top of page

State Councils Work on Policy Change, ERN Series on College Advising, Analysis of District Spending

State Councils at Work on Policy Reform

This week saw the meeting of two important state councils that will play significant roles in shaping public education this year.

Connecticut Educator Certification Council

On Monday, the Connecticut Educator Certification Council (CECC)—a group voluntarily convened by the Connecticut State Department of Education (CSDE)—held its second ever meeting. The purpose of CECC is to collaborate with a diverse group of stakeholders on a consensus-based process to modernize Connecticut’s educator certification process.

As described in a CT Insider article by Alex Putterman this past Sunday, school and district leaders across the state have faced difficulties in filling teacher positions in recent years. The state’s complicated system of certification may have been built to set high standards for the profession decades ago—but, ironically, severe shortages have led to some classrooms being staffed with long-term substitute teachers, rather than fully certified professional educators. This is in addition to well-documented shortages in specific areas and a lack of teacher diversity. The CSDE is proactively taking on the modernization of these systems—a heavy lift and timely effort for the state.

Reading Leadership Implementation Council

Another important meeting took place on Tuesday, this time of the Reading Leadership Implementation Council (Council)—an advisory group overseeing implementation of Right to Read. In a jam-packed meeting, Reading Director Melissa Wlodarczyk Hickey introduced two new Council members who bring a wealth of experience to this effort: Dr. Tamu Lucero, Superintendent of Stamford, and Bianca Rivera, a long-time reading educator and facilitator at Hill for Literacy. There were also some staff introductions for Connecticut’s Center on Literacy Research and Reading Success, as well as the new Deputy Commissioner of Academics and Innovation, Charles Hewes, who joins the department from Colchester Public Schools.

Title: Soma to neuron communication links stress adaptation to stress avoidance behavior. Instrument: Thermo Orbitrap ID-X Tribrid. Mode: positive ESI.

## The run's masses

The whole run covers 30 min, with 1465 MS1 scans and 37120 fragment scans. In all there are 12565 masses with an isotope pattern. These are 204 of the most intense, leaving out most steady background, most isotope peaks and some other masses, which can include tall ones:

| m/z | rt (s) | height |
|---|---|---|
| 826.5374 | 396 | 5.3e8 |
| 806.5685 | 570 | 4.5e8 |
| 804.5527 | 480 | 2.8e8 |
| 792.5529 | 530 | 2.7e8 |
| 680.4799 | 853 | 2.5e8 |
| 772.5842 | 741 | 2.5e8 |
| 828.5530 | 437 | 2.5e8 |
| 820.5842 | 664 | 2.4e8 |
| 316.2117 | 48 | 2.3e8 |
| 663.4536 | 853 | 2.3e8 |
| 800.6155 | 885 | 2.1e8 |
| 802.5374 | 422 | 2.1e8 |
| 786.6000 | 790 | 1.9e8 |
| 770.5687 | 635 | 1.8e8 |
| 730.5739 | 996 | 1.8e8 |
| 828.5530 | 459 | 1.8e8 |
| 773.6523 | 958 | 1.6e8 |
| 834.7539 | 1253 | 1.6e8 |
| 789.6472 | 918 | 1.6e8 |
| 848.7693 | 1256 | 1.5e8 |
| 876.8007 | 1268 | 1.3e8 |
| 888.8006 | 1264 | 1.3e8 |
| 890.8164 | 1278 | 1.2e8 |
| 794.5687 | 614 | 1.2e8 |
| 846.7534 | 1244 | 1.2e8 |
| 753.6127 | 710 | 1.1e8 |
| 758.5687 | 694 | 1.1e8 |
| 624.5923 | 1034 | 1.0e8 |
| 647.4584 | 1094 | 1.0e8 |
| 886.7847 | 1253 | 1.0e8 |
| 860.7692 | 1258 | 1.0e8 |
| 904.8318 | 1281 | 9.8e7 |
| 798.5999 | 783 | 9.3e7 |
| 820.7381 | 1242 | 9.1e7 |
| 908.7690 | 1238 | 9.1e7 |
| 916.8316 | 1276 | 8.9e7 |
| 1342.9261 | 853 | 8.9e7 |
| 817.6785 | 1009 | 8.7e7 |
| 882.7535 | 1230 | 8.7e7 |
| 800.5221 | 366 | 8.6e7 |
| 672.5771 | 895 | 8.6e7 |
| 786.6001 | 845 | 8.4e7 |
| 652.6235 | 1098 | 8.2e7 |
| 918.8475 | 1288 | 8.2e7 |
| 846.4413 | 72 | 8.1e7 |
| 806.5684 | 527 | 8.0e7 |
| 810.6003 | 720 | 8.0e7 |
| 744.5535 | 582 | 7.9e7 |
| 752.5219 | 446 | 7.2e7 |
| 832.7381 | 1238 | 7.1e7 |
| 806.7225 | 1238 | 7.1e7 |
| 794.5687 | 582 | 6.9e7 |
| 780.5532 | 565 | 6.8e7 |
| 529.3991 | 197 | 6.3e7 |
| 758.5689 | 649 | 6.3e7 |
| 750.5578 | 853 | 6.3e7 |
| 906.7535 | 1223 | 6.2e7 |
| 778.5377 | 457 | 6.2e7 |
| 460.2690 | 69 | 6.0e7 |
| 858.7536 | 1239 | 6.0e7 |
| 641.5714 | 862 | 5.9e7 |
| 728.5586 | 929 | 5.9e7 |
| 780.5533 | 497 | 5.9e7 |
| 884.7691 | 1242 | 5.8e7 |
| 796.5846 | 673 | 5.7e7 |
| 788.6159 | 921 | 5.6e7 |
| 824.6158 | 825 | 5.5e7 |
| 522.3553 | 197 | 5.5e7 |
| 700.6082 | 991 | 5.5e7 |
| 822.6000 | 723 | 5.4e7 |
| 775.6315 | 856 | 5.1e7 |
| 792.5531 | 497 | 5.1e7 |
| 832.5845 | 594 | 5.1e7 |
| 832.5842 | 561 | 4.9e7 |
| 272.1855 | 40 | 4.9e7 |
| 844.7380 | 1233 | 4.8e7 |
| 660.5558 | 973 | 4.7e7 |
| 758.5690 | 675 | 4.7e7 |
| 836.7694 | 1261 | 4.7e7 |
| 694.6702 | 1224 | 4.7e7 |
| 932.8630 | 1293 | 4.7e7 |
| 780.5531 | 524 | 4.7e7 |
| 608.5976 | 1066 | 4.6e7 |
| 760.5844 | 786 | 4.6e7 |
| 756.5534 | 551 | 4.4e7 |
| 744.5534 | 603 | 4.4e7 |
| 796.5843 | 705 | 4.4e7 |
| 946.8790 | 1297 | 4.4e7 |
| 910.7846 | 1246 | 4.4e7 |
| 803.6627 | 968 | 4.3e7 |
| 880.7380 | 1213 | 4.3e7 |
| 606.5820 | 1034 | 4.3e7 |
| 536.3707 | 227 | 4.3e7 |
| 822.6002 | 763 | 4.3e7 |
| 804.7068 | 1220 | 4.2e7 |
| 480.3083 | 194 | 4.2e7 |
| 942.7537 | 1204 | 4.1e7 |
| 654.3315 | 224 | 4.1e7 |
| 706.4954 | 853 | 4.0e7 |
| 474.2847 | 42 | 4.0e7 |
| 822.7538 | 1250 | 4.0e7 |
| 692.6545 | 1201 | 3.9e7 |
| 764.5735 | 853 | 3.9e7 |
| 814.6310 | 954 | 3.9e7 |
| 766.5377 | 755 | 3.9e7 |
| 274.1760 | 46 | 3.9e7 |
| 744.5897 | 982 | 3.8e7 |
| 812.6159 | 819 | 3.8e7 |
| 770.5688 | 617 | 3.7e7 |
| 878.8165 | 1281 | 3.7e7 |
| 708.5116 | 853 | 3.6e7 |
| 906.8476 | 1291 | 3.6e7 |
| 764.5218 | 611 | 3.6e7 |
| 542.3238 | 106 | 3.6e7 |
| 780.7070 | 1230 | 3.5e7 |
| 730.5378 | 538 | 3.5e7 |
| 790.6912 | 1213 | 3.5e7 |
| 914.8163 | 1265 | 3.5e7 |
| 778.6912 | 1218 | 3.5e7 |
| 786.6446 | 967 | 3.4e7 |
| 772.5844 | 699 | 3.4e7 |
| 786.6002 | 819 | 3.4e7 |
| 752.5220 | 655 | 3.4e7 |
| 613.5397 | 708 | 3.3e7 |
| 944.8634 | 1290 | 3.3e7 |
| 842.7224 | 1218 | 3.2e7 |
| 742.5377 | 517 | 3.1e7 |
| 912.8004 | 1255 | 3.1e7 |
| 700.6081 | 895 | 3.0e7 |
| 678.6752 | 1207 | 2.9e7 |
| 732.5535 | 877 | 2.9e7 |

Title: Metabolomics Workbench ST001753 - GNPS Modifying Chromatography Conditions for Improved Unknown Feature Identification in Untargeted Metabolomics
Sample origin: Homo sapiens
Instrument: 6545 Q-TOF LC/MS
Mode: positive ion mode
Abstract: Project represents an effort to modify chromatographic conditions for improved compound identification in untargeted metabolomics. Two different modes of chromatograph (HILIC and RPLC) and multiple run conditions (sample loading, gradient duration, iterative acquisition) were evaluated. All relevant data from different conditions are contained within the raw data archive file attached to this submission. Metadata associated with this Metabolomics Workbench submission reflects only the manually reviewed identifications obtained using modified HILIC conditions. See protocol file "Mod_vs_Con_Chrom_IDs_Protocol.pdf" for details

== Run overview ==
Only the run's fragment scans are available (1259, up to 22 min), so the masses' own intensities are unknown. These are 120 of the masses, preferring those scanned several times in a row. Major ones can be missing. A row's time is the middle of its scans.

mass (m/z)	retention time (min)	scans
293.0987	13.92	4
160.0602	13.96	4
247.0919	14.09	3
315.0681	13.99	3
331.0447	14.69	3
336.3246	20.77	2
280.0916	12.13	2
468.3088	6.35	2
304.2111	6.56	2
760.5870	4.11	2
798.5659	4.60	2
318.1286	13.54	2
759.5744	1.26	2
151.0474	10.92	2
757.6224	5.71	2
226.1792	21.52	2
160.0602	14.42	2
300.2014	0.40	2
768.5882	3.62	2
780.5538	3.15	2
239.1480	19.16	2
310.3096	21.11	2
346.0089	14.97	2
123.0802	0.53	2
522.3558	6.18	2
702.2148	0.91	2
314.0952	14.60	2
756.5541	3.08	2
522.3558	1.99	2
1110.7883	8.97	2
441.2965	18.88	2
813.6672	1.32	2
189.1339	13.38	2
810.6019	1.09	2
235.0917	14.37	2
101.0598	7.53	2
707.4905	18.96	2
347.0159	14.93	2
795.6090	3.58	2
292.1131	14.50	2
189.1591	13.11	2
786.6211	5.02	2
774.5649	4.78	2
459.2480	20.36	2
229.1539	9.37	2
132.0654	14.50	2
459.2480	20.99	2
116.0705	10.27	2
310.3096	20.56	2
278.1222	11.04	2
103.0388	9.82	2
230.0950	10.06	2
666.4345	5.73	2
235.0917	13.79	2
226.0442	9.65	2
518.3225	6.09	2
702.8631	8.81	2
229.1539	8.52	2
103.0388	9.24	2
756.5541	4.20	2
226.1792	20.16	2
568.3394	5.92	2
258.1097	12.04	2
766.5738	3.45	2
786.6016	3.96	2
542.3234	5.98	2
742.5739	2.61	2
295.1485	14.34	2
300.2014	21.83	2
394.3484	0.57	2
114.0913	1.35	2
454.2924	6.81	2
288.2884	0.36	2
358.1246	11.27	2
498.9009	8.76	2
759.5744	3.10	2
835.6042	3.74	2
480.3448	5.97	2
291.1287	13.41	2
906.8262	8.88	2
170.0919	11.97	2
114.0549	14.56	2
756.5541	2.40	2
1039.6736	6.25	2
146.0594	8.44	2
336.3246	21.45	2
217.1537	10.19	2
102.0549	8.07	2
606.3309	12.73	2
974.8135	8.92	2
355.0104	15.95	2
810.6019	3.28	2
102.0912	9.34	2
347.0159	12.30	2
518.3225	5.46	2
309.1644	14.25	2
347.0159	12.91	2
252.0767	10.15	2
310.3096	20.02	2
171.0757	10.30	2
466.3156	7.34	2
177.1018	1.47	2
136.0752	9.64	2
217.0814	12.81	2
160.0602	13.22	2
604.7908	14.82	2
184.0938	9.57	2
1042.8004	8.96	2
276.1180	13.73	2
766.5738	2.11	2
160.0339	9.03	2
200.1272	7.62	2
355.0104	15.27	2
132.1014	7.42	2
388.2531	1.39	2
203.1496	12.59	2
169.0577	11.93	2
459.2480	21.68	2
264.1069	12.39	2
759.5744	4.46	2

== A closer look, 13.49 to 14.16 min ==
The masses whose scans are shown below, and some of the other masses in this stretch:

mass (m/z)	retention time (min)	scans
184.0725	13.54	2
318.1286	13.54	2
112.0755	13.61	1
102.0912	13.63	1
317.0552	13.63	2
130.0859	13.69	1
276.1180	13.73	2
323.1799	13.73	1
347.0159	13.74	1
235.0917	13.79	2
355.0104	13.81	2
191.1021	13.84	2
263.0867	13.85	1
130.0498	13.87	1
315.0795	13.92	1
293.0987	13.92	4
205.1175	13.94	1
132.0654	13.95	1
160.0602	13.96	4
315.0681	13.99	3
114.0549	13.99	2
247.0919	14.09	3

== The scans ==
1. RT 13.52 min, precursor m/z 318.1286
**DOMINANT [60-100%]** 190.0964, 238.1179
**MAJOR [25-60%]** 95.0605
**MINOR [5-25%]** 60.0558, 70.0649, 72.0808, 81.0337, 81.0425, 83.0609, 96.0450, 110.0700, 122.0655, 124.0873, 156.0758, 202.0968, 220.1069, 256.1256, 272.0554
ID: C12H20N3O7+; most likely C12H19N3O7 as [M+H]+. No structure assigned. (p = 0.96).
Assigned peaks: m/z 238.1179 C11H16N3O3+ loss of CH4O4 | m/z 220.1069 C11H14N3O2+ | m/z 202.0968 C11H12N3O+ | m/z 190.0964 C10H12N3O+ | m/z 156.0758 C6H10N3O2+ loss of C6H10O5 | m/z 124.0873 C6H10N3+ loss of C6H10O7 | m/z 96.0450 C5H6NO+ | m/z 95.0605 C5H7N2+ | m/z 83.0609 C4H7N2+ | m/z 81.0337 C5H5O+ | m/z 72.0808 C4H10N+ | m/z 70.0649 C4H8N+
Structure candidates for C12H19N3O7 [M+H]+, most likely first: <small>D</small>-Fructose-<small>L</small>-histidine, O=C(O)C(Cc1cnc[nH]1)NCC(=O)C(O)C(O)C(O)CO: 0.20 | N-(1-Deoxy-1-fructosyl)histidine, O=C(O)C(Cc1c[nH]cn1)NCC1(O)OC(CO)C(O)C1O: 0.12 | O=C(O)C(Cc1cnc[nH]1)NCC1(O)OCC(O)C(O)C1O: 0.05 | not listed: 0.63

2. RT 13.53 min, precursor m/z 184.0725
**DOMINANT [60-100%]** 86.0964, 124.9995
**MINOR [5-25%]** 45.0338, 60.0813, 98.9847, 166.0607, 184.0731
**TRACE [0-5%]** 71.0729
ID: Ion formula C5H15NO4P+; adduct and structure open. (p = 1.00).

Dr. Hickey shared that those districts that have applied for waivers from the state’s early literacy curricular requirements will be hearing back in November. The Council also discussed forthcoming federal funding for districts through the American Rescue Plan Act and the Elementary and Secondary School Emergency Relief Fund grants. These funds will be allocated to assist districts in developing literacy teams, literacy plans, and professional learning plans. Watch the full meeting here. Big things to come from this impressive group!

ERN Launches Series on College Advising After Supreme Court Decision on Affirmative Action

On Monday, James Murphy, head of Higher Education at our national affiliate, Education Reform Now, hosted a webinar about how high school counselors should take action after the Supreme Court’s decision to end race-conscious admissions this summer. The first in a series, the event featured Yulia Korovikov, Associate Dean of Admissions and Director of Recruitment at Swarthmore College, and Alicia Oglesby, Associate Director of College Counseling at Winchester Thurston School in Pennsylvania. The three gave advice about how students, counselors, and college admissions teams can navigate this new era in higher education.

Two prominent themes of the discussion: (1) Students can still describe their personal identities and the experiences that have shaped who they are (if they want to!); and (2) the Supreme Court’s decision did ban one, limited admissions strategy, but not other parts of the high school-to-college pipeline—such as recruitment; therefore, institutions of higher education that are committed to diversity on campus can still do a lot to recruit and attract a racially, ethnically, and culturally diverse student body.

If you missed this webinar, tune in for one of the upcoming sessions on Sept. 28, Oct. 5, or Oct. 10.

New Analysis of District-Level Spending

On Friday, the School and State Finance Project published a new analysis of 2021-22 district spending data—which show marked increases due to the one-time influx of federal COVID relief. Among their key findings was that, "as the pandemic waned, districts shifted spending away from building upgrades and COVID safety precautions toward categories more closely aligned with addressing student learning loss." (Great news!) However, many districts are also headed towards a fiscal cliff when the federal dollars expire a year from now. Read it here.

Post with the Most

A big congratulations to Connecticut's four 2023 National Blue Ribbon Schools:

  • Marine Science Magnet High School in Groton (operated by LEARN);

  • Philip R. Smith School in South Windsor;

  • Skinner Road School in Vernon; and

  • Stamford Charter School for Excellence in Stamford.


bottom of page